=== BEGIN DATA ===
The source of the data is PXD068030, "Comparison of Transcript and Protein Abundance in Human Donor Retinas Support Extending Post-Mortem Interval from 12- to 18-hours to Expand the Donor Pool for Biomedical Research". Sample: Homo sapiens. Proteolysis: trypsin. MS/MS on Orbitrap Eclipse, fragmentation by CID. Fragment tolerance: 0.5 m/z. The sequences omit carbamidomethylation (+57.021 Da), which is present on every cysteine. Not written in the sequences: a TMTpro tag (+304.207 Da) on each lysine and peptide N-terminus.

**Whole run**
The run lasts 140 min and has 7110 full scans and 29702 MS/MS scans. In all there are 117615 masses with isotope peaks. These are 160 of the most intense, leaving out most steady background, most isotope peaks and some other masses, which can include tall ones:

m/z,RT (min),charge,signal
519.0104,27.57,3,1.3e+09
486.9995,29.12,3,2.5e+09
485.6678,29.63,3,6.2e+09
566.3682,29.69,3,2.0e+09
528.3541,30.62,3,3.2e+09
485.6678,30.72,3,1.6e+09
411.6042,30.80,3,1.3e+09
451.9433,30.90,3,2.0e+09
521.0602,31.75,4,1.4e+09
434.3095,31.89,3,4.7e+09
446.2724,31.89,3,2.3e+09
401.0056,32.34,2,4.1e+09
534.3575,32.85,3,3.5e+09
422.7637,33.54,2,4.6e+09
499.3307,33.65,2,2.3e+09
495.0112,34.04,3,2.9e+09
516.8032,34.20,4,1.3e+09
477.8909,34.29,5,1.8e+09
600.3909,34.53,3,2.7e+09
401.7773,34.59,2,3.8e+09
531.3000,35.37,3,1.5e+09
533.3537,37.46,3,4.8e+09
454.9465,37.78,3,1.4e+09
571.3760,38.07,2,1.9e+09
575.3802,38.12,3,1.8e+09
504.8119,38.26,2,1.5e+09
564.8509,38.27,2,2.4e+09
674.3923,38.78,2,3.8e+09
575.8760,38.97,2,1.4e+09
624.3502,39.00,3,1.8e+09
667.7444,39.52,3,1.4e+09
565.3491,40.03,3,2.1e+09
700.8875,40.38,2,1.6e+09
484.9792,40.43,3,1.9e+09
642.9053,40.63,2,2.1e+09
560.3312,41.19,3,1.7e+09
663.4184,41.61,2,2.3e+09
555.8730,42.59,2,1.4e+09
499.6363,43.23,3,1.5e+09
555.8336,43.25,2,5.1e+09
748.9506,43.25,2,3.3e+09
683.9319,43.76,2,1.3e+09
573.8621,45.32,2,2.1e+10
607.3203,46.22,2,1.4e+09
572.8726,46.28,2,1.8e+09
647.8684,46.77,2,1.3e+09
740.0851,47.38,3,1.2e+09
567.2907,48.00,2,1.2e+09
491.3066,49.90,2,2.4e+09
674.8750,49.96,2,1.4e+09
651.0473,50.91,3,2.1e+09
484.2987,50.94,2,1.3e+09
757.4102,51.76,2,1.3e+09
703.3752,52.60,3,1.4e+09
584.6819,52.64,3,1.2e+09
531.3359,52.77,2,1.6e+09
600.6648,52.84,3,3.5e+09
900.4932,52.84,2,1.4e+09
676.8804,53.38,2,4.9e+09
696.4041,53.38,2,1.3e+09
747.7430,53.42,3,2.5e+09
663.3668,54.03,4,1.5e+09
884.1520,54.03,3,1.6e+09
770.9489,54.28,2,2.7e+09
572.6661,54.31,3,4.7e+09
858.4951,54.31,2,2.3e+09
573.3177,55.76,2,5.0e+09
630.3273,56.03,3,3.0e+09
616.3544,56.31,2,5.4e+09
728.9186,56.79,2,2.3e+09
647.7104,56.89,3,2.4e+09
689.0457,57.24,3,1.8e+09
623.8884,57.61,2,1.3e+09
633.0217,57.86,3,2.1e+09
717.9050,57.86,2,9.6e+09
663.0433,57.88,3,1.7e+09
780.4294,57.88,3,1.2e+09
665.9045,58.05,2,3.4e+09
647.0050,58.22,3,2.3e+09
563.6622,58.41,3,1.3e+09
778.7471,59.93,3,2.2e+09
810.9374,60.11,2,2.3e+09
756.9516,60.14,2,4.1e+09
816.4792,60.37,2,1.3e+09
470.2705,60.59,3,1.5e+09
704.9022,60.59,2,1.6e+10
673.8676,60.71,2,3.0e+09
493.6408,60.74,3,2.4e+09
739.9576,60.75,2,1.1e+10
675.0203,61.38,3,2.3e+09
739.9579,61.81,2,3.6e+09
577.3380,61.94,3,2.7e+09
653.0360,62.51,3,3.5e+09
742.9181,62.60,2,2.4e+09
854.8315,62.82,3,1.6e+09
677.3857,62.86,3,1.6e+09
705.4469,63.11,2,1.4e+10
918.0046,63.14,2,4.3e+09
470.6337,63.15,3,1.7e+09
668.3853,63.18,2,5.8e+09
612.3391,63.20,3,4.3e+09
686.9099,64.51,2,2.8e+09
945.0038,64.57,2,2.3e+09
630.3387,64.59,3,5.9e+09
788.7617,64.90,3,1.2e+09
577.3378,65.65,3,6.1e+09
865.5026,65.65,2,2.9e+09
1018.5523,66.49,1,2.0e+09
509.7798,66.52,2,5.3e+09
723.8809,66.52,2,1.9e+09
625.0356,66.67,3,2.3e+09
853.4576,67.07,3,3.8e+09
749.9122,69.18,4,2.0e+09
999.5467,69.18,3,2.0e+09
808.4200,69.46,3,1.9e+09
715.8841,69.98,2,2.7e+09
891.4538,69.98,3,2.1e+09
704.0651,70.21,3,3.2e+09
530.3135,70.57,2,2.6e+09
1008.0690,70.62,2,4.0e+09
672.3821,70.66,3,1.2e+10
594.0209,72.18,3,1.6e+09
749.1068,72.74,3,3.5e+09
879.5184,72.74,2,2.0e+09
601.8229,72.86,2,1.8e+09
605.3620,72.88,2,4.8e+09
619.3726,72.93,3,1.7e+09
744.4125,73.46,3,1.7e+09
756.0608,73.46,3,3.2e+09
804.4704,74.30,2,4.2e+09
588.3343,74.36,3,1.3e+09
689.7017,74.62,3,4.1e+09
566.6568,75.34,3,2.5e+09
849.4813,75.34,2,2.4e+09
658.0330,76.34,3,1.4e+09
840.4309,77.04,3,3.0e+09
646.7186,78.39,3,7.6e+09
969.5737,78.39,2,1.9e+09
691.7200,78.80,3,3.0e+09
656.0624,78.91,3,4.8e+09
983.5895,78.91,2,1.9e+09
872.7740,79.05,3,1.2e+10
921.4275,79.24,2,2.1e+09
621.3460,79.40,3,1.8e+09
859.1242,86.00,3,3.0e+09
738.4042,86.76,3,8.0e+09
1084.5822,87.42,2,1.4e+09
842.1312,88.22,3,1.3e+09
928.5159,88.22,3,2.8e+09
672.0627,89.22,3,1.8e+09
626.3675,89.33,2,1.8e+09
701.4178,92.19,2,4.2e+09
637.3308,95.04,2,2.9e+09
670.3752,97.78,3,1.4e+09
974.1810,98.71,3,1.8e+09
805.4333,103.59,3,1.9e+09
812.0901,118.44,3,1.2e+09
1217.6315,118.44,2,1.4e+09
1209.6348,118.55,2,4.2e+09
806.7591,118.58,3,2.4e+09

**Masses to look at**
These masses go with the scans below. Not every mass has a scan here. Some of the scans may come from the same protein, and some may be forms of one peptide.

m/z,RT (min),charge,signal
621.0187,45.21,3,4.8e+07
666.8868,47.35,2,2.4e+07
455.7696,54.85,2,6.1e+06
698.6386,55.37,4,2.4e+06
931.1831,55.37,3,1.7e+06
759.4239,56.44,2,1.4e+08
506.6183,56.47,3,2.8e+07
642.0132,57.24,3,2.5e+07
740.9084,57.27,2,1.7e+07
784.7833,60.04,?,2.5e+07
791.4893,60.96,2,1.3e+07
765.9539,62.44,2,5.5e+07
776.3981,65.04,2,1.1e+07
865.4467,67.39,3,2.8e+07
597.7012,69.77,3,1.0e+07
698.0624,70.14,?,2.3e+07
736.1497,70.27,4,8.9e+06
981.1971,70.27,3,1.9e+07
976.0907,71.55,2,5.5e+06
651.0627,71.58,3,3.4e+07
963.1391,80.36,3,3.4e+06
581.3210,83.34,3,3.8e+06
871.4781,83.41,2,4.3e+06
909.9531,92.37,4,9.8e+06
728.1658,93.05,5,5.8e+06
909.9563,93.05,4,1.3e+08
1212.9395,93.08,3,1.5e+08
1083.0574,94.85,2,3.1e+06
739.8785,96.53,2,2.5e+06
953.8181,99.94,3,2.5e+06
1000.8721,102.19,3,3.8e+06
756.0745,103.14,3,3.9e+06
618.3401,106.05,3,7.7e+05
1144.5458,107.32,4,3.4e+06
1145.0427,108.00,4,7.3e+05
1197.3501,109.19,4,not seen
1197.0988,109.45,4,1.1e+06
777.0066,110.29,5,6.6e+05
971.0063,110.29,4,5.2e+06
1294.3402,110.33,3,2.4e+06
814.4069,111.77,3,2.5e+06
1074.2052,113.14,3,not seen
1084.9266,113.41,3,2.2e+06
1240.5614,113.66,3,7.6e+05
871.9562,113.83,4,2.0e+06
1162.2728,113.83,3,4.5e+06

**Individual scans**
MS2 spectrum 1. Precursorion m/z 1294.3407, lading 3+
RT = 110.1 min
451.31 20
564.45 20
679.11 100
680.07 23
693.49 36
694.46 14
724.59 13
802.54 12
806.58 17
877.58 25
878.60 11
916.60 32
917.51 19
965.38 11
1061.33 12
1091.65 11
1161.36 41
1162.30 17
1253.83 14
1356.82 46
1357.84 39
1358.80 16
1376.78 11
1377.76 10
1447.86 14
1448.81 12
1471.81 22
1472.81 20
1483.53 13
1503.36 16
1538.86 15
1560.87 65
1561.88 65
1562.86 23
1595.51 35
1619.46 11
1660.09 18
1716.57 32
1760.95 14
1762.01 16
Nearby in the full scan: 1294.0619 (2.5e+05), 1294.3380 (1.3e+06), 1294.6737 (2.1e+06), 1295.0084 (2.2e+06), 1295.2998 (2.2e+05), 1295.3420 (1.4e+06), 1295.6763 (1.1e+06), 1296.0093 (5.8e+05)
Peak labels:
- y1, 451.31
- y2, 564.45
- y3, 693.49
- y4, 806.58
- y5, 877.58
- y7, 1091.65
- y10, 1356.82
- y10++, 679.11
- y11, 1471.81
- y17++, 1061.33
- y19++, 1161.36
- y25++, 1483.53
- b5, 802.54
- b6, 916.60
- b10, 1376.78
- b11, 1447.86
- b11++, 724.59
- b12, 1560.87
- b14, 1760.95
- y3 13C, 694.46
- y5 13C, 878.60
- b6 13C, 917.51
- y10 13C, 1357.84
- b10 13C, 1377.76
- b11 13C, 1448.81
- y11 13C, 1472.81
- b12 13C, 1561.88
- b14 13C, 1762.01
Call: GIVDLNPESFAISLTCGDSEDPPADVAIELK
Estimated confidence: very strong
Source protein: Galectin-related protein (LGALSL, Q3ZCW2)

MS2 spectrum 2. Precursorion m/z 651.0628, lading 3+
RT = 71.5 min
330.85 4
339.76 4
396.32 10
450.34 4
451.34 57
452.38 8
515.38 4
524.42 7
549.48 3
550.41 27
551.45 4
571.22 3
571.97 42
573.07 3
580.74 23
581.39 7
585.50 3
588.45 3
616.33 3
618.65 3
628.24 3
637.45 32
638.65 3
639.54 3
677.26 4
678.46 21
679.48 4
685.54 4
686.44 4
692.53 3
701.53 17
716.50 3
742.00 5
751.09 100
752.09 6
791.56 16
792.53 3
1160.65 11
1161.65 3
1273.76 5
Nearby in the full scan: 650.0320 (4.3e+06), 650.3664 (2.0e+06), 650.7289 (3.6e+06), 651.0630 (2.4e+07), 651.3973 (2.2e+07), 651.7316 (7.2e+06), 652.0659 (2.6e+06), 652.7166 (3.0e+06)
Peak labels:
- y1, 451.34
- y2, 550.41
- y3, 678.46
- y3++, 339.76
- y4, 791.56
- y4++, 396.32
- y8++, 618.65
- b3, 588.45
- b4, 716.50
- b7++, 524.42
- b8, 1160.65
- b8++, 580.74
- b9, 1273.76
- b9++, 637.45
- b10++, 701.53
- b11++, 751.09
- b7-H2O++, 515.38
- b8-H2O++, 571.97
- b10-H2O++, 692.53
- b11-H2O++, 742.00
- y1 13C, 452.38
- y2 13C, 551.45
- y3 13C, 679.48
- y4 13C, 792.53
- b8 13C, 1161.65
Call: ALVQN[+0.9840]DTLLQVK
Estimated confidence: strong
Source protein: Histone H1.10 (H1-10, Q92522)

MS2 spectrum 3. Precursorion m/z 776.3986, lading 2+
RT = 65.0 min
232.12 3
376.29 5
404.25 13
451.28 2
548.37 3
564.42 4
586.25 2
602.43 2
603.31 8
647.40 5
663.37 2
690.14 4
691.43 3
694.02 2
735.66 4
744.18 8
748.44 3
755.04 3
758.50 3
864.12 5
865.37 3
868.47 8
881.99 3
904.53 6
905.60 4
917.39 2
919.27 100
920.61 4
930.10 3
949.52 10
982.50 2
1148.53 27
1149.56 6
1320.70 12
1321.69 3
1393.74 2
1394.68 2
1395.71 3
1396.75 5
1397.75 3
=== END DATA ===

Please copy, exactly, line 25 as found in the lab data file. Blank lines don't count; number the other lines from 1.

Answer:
531.3000,35.37,3,1.5e+09